• Lastly, if you want photos that showcase the beauty of the day, you are going to need to hire a pro. We know everyone is a photographer these days, with cameras on our phones, but there is a dramatic difference between the shots a professional can get versus what your cousin Jimmy can get on his iPhone. There’s just no phone that compares to a DSLR camera that is set to the perfect aperture given the current conditions…and post-edit in Adobe Lightroom or Photoshop (only the professionals can do this!). Even your typical indoor wedding photographer may have trouble shooting into a direct sunset without some practice. Be sure to ask this prior to.

Videographer

About a quarter of the couples, we work with at Gulf Beach WeddingsÒ end up hiring a videographer to shoot their ceremony and reception. Beach weddings are so unique and have some of the best imagery for a video, if you decide to hire a videographer you may get some amazing scenery!

A few things to keep in mind:

1 – Different Skill Set

Your videographer and photographer won’t be the same person. The person shooting video will be a different vendor with a different skill set than your photographer. And the two sometimes end up competing for the best positions and shots.

2 – Pricing

It can be pricey as there is much more time spent editing following the event. Expect to pay (roughly) $455 for the first hour and $250 for every hour after that.

3 – Cinematic Style

What you want is a highlight reel, not a documentary.

You won’t be getting an hour-long movie that captures every single moment (your basic setup and forget it!), and that is a good thing because (literally) no one (even your mom) wants to watch your entire wedding ceremony when they come over for dinner. You will get an 8 to 12 minute video with all the key moments.

4 – Copyright Works

Don’t expect to put Bruno Mars or Taylor Swift as the soundtrack. Your videographer doesn’t want to get sued, so will use copyright-free music. See Appendix.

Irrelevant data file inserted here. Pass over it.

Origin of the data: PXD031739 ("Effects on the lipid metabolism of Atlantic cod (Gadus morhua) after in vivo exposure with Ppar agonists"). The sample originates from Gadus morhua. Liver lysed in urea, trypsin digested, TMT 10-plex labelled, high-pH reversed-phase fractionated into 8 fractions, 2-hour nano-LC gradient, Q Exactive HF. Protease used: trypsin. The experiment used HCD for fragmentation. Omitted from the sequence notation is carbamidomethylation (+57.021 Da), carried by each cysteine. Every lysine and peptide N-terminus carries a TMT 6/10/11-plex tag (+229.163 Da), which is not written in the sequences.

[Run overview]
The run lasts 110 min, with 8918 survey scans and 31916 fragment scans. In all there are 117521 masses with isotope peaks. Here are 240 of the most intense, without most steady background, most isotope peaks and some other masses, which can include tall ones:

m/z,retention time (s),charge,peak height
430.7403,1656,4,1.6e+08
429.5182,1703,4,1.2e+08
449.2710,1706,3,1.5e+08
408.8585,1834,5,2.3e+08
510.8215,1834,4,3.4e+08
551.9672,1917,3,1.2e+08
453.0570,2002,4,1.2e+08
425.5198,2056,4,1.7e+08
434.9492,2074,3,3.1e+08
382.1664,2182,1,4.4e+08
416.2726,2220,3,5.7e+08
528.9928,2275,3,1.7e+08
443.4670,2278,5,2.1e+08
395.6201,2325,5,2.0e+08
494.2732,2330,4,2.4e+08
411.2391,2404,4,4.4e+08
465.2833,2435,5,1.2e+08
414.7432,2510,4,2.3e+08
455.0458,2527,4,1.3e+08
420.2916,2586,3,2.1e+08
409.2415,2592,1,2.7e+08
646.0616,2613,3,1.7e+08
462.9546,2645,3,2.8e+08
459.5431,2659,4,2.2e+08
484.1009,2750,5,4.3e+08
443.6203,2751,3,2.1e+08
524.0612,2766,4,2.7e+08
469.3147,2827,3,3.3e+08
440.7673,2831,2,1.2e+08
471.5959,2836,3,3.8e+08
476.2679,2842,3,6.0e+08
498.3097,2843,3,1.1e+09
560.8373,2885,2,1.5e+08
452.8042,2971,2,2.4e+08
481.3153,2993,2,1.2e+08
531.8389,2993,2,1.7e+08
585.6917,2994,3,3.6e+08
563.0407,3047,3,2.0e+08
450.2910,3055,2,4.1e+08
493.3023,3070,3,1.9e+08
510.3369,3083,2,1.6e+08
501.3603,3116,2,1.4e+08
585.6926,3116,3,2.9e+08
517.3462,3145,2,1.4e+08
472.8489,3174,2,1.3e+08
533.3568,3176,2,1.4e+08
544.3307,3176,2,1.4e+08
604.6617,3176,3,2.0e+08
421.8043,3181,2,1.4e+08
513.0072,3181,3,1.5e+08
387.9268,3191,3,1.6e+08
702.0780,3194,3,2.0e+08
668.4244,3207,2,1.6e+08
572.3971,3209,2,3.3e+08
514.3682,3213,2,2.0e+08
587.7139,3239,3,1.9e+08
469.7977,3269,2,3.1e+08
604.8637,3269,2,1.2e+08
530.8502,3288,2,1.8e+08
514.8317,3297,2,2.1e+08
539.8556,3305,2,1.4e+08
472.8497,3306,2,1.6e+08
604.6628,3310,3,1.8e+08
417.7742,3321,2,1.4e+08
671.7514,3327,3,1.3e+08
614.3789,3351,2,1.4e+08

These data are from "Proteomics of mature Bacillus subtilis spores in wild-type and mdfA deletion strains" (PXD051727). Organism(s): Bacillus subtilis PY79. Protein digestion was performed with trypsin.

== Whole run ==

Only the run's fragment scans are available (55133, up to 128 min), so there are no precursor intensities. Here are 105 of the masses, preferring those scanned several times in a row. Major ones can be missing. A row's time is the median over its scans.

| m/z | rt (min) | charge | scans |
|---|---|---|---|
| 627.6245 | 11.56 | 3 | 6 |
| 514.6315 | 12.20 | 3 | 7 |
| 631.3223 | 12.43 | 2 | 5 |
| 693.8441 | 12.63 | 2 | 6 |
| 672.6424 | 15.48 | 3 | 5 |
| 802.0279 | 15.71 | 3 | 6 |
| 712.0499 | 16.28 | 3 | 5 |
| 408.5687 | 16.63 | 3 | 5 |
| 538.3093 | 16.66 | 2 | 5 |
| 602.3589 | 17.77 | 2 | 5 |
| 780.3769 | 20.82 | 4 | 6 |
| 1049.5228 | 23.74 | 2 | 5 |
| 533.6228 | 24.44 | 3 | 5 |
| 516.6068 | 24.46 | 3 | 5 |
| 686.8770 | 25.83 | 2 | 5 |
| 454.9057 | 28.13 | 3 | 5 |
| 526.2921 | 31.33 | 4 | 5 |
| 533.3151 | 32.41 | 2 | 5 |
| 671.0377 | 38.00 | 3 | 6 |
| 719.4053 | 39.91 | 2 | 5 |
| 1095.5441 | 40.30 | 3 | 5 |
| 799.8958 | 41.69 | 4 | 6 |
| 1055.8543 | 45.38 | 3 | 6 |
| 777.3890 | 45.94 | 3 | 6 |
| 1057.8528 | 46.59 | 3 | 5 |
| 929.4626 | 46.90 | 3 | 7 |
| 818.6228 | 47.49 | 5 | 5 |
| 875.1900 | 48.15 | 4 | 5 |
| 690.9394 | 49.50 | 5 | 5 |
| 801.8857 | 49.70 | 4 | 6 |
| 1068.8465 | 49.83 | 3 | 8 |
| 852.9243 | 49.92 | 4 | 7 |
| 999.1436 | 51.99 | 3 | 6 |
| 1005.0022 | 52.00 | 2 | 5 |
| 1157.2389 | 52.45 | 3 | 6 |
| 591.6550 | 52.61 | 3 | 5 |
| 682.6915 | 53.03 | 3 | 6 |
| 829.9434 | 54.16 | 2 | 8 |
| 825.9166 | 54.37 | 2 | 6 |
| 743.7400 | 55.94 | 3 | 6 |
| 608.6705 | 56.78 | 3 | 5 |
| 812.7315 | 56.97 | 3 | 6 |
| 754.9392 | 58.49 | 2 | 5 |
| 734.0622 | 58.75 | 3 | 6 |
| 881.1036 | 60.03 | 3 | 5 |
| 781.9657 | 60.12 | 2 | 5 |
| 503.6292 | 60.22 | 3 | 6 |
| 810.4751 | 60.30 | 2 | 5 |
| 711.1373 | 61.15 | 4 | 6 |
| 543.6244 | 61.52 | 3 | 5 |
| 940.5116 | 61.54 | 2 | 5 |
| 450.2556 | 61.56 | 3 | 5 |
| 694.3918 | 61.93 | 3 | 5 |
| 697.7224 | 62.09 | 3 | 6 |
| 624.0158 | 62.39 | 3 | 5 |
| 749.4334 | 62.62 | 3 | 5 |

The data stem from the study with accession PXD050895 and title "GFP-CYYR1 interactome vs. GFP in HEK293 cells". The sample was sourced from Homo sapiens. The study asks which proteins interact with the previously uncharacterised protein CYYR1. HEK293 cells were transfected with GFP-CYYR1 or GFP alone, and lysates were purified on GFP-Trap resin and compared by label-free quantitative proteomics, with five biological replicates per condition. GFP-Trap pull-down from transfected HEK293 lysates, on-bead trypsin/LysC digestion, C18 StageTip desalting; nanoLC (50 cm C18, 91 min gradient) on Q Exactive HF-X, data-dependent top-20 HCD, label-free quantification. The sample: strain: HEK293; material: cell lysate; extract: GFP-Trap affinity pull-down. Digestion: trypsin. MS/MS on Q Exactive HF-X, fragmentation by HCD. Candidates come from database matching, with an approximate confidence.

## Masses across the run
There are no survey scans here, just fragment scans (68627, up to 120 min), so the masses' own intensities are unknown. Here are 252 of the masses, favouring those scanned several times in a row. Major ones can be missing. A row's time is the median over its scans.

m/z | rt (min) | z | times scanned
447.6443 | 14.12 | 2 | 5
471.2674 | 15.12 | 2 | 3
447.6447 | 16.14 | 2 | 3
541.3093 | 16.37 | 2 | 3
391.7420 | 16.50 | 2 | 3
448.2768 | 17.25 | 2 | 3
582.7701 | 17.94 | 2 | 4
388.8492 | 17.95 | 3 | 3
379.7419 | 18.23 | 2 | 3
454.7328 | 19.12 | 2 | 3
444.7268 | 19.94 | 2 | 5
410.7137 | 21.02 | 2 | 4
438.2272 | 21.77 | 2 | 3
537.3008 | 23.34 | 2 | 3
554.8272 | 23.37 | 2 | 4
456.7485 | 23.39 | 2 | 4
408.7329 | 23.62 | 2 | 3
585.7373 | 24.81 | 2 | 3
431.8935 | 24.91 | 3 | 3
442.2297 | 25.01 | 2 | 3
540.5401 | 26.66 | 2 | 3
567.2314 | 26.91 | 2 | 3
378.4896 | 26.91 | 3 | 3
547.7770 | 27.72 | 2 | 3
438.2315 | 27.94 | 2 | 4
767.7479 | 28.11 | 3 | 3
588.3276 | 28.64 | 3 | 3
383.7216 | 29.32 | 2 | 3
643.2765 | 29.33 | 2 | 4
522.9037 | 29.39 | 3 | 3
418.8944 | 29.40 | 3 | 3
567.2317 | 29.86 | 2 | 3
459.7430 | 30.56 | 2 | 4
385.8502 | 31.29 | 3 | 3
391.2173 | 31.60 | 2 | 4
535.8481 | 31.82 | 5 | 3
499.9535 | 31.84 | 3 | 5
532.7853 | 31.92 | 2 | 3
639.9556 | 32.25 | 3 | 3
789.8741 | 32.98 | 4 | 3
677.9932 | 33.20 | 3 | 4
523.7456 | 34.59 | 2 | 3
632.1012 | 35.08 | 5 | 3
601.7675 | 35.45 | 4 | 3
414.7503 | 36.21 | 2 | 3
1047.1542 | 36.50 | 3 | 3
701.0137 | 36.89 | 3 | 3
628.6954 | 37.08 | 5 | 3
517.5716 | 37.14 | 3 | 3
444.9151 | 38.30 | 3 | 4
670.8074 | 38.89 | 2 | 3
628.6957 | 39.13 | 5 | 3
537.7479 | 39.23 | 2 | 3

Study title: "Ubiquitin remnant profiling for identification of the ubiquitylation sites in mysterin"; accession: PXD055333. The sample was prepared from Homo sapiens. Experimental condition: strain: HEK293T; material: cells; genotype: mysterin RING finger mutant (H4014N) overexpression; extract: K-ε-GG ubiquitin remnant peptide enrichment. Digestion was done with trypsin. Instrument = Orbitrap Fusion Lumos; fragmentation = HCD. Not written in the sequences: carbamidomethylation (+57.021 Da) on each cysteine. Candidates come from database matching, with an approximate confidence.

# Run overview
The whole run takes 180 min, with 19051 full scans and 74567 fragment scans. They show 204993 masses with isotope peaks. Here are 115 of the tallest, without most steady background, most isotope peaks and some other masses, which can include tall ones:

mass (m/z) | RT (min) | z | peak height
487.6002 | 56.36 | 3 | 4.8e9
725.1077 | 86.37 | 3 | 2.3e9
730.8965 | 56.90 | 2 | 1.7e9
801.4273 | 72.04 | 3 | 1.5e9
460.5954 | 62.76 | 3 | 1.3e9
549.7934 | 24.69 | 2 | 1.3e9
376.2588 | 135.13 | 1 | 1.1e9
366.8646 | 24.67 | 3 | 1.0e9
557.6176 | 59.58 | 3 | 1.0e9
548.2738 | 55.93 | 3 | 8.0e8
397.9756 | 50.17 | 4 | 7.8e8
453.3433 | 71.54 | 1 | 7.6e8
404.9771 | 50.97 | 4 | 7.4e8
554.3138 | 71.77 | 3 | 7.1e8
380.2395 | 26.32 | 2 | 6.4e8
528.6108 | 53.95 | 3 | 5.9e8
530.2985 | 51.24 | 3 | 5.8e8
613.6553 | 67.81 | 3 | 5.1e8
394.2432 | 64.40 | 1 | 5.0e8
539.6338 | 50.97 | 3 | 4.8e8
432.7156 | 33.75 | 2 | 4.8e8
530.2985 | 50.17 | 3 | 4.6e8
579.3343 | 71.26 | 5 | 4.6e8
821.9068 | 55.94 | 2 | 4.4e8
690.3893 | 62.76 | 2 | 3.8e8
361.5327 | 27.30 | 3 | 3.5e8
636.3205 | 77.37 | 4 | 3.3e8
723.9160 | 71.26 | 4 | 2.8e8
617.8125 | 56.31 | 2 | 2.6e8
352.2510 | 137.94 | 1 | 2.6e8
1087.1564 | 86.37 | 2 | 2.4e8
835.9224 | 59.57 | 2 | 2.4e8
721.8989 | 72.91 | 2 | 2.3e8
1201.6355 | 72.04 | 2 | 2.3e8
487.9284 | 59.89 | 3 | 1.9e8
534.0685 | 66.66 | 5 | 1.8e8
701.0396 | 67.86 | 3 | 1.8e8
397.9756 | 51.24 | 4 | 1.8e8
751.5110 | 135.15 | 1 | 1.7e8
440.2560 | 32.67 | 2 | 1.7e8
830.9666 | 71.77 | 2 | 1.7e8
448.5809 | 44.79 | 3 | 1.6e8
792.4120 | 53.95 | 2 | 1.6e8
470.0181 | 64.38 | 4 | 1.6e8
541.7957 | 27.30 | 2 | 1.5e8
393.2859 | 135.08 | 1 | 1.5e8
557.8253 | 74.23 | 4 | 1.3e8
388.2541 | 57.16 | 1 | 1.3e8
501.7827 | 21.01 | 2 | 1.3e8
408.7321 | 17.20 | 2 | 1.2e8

5 – Drones

Unless your videographer is a licensed drone pilot, don’t expect overhead drone shots. The Federal Aviation Administration (‘FAA’) has cracked down on this big time. You must have a Remote Pilot Certification to fly a drone for commercial purposes. And to be honest, this is a lot of work, preparation, timing, cost and is weather dependent (low wind) for only 1-2 key shots…

6 – Microphone & Audio

To capture moments from the vows, the videographer will likely either mic up the groom or the officiant, depending on which direction the wind is coming from to minimize the static.

We provide a Microphone and PA System for groups of 50 or more automatically, so all the guests can hear. You want to avoid this addition unless necessary as it typically has static from the ocean breeze. Further, our Officiants are trained to project their voice to eliminate this need except for larger gatherings.

7 – Interview the Guests/Couple

A good videographer may do brief interviews with some of your guests to get them to offer you their best wishes. This is a fun way to get some great ‘B-Roll’ to your video, and it’s always fun to watch years later.

Music

One of the best ways to crank the romantic beach vibe to the next level during your ceremony is with a live musician. Fortunately, you don’t need to hire a string quartet or a 10-piece jazz ensemble to do that. A solo instrumentalist can create the right mood, and you won’t be breaking the bank.

We recommend a steel drummer or saxophonist. Both instruments’ sound carries well outdoors, and both typically cost $400-450 for an hour.